Help is on the way for many in America as a second federal stimulus package is in the works. While more and more details continue to come out each day, particularly after Monday when Senate Republicans shared information about the HEALS Act, many people are wondering what exactly the financial support will look like, especially compared to the first check that came back in April.
When it comes to the proposed bill, which continues to be tossed back and forth and looked over by officials, there are a lot of components that look quite similar to what was included in the original stimulus package. This includes the amount, which was an often debated topic over the past few proposals, as some felt the check should be higher, with some even reaching $2,000. There are also a few notable changes, one of which should come as assistance to college-aged dependants. Here is a look at all of the similarities and differences that come with the proposed second stimulus check.
Similar: Amount in Each Check
At the core of this stimulus check, the total amount each individual who is eligible would receive is exactly the same as the first round of payments. Any one person who qualifies would bring in $1,200 while each couple would get a $2,400 check. Like the first one, there will also be an additional $500 added for each dependant in the household. There will also be the same income limits.
While the amount had been debated throughout prior proposals — there were talks of getting one to surpass $2,000 — it seems as though the common ground among officials lands on the $1,200 amount.prevnext
As previously mentioned, any dependant in a household will net $500, the same as before. The difference, however, is who is eligible. In the first round, the cut-off was 17-years-old and under the Child Tax Credit, which meant dependants who were in college were not eligible for the bonus. The second stimulus check will resolve that issue and award any qualified dependant with $500. This should prove to help fix the issue that left many college students on the outside looking in when it came to stimulus support.prevnext
Similar: The Tax Year
While there are a lot of complexities to this bill, the one that was often discussed in the first round was how exactly the eligibility would be determined. The first one used an individual’s 2019 income, which will also be the basis for the second round of checks. Another similarity is that anyone who has not filed taxes for 2019 yet, whatever information is available from the 2018 report would then be used by the IRS.prevnext
Different: The Deceased and Incarcerated
One of the most notable developments that occurred as the first payments began to go out was where they were going. While some saw delays and others saw wrong information being applied, a surprise happened when the deceased began to have checks pop up. Then to add to that, those who were incarcerated also saw stimulus checks coming their way. This was in contradiction to the Social Security Act, which bans those in prison from receiving any benefit payments. After prisoners began to receive them, the IRS demanded that they return them.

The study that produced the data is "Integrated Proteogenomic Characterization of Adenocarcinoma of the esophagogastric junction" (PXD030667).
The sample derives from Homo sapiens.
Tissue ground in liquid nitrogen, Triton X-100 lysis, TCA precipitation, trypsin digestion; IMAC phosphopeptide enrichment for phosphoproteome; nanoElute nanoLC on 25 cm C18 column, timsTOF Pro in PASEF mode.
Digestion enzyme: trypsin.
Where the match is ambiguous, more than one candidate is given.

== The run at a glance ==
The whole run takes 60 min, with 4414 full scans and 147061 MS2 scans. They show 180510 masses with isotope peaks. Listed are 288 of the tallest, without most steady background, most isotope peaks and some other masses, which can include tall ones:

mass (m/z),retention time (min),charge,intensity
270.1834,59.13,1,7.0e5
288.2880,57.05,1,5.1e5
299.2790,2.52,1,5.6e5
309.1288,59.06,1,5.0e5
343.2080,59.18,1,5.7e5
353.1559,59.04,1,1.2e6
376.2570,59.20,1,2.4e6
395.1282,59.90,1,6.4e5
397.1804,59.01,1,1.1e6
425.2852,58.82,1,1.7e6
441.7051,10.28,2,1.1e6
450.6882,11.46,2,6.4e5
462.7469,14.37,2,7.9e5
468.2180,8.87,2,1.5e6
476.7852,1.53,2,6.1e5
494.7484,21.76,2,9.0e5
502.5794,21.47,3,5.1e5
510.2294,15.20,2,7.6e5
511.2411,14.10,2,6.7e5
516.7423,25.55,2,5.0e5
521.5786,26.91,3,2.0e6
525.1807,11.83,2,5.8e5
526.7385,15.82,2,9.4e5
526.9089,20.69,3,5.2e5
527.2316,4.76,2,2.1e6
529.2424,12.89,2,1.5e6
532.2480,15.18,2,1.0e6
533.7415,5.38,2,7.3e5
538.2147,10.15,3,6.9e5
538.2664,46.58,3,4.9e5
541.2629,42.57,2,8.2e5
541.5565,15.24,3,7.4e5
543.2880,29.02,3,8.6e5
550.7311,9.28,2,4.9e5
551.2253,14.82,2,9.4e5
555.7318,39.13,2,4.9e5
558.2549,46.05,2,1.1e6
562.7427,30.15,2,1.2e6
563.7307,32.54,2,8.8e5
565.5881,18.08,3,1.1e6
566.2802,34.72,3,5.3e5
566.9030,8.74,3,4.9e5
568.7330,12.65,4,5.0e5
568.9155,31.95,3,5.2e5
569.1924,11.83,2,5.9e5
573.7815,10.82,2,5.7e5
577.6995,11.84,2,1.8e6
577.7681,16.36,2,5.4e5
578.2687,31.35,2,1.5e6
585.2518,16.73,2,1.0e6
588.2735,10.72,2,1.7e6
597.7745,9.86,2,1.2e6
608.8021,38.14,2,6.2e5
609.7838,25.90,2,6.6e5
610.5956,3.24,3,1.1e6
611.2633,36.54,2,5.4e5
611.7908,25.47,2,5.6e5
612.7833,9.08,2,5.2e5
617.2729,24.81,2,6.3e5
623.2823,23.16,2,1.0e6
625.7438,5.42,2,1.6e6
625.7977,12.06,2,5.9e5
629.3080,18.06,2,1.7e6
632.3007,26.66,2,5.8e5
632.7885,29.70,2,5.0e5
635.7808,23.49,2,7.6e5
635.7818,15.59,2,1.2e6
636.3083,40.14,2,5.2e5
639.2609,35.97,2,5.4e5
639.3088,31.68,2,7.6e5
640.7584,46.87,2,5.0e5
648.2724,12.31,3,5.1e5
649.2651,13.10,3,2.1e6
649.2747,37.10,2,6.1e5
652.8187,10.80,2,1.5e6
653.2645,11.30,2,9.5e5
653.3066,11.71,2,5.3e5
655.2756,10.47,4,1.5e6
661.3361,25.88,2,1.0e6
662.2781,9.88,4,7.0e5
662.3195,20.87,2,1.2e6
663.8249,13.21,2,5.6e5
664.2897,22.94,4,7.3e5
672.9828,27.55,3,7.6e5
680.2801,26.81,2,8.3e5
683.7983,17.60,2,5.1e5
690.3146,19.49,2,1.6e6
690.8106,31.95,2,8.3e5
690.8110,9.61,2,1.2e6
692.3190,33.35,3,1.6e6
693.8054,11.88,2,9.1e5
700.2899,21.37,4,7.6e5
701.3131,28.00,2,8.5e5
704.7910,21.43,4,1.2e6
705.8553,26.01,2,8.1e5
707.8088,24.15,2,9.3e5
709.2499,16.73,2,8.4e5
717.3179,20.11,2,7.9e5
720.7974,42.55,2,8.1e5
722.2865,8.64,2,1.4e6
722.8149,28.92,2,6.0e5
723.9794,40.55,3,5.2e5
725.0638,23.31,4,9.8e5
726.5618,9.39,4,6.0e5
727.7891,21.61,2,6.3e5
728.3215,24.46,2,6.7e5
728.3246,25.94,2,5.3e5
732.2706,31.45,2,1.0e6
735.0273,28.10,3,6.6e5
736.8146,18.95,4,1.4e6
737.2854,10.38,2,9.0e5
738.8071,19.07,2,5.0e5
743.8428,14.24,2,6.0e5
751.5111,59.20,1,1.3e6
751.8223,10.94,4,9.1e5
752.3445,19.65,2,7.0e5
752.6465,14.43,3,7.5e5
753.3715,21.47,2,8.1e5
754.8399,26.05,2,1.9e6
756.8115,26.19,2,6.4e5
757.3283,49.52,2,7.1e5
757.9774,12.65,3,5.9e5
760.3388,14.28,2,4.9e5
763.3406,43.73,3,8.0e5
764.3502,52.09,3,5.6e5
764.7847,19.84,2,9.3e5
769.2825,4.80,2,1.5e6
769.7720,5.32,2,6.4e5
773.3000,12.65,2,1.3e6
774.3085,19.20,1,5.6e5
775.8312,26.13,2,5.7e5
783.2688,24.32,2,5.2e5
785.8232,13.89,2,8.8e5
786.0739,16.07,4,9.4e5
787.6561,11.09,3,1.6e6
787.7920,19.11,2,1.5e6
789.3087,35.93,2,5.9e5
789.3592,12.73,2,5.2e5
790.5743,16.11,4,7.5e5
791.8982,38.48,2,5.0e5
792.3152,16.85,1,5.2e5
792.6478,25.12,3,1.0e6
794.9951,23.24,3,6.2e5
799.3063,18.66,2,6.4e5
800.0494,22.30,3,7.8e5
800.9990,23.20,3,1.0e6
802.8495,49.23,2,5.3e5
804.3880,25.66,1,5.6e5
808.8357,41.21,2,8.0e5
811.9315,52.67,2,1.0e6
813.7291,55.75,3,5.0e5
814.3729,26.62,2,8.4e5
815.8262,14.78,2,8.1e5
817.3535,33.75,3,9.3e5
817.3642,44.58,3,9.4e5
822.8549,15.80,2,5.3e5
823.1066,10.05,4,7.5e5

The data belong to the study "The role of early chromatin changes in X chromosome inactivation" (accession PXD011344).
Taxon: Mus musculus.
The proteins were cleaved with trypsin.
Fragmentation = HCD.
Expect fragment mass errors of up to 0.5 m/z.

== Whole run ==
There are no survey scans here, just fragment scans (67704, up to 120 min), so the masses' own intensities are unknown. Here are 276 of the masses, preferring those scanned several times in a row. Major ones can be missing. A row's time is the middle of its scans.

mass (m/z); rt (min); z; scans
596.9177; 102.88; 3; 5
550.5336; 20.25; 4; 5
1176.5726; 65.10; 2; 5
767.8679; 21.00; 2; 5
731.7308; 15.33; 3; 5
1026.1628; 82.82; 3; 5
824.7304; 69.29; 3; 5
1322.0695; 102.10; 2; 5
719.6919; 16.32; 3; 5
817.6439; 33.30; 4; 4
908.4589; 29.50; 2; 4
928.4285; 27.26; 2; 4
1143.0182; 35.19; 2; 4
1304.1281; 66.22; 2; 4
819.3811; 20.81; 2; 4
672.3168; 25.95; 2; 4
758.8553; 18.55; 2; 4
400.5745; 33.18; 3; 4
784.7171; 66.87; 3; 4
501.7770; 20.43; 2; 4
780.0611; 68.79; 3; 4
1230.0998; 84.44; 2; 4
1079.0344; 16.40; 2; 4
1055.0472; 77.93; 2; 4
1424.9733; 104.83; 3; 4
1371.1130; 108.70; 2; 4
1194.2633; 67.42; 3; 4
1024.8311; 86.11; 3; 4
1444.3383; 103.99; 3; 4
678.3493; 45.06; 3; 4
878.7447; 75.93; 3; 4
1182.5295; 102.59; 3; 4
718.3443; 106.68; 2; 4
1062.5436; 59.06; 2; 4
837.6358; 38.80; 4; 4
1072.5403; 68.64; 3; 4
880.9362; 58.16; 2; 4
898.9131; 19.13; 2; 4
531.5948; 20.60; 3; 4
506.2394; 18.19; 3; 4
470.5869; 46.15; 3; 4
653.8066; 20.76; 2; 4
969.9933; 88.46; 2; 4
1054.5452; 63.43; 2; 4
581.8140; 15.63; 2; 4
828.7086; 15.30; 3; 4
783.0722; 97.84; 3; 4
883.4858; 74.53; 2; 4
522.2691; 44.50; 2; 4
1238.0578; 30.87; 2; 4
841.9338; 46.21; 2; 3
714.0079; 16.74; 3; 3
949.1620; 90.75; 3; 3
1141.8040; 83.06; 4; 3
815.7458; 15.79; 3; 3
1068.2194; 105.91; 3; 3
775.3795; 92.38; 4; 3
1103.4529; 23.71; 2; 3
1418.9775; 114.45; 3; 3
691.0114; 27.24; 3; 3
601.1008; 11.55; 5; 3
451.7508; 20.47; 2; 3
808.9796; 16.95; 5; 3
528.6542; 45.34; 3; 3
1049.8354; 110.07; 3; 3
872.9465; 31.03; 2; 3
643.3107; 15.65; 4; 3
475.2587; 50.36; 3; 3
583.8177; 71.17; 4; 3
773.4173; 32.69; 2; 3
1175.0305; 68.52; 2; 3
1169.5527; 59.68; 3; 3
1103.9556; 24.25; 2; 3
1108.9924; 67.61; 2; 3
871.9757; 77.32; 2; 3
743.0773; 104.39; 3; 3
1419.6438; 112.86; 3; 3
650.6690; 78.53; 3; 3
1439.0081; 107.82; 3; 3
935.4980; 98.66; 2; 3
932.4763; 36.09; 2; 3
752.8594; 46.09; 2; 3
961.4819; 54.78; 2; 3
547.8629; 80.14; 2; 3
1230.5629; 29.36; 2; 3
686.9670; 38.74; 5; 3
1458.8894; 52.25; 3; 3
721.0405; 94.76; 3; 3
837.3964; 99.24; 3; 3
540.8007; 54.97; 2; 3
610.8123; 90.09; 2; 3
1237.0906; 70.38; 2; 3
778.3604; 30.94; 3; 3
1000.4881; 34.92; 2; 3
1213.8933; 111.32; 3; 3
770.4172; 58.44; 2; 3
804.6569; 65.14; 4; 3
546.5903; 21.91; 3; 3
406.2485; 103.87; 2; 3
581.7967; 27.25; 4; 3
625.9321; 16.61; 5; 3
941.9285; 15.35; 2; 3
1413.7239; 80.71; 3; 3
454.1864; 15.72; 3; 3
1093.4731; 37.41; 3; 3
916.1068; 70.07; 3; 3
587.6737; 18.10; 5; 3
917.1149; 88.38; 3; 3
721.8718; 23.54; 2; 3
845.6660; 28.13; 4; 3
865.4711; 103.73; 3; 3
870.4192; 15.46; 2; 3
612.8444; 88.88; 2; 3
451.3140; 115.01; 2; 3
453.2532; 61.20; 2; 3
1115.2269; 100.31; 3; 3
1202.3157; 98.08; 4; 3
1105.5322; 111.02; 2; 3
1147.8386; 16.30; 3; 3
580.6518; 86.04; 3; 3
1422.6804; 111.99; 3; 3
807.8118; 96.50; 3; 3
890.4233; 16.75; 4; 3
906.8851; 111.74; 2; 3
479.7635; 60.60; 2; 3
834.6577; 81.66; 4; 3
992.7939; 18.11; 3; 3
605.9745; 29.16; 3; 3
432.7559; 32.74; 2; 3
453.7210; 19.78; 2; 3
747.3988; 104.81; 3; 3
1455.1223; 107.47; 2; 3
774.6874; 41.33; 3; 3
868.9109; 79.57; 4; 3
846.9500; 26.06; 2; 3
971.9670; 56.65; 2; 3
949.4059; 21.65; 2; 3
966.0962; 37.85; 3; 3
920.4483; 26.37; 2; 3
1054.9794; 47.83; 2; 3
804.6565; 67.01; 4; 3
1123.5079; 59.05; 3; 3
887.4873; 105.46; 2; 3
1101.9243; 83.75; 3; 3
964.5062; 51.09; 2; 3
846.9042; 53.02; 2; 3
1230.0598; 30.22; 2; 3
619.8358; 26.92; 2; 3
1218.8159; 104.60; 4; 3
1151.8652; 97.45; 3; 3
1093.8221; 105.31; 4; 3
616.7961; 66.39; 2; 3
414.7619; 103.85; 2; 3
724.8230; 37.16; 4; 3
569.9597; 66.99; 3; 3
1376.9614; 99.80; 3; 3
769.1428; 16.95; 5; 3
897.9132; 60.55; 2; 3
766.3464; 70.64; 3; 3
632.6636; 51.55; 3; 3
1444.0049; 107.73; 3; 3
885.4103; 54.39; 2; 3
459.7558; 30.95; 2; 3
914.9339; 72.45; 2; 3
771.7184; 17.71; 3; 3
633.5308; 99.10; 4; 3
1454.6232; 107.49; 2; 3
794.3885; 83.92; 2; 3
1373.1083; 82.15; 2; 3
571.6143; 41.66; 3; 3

The second set of stimulus checks aims to fix that problem. While the first one did not include any language to prevent these payments from going to those who had died or were in jail, the second bill will explicitly include the proper verbatim to ensure that does not happen again.prevnext
Similar: Refundable Tax Credit
A confusing aspect when the first set of checks came out, the second round, like the previous one, will essentially act as refundable tax credit. Though it’ll be based on the prior year’s income, the checks will serve as an advance for the 2020 tax year. For those concerned that their income could slip this year compared to what the prior year was, or in 2018 if a more recent filing hadn’t been made, anyone who is eligible for more can collect the difference the following year.prevnext
Similar: How It Arrives
The second stimulus check will also have the same procedure when it comes to personally being delivered to each eligible individual. Direct deposit will remain as an option for those who have signed up for it. Those who have not will receive a check in the mail. The IRS also likely will have the same "Get My Payment" tool in use to help people figure out how they'll receive it. There's a chance that a pretty quick turnaround will happen with the latest round of checks since they'll follow the already established information that was set up back in April for the first batch of payments.prevnext
So When Will it Come?
With more information now known, the last remaining question on the minds of everyone is when exactly this help could be on its way. The hope among Senate Republicans is that this bill gets signed some time in the next couple of weeks. There remains no active deadline or target date, though Congress goes into recess after Aug. 7 so that date would mark the last opportunity before it moves into September, to come to an agreement, but there is hope that these checks could start to roll out some time in August and arrive before summer ends. The CARES Act was passed in March and saw checks begin to arrive in the middle of April about two weeks after it went through.prev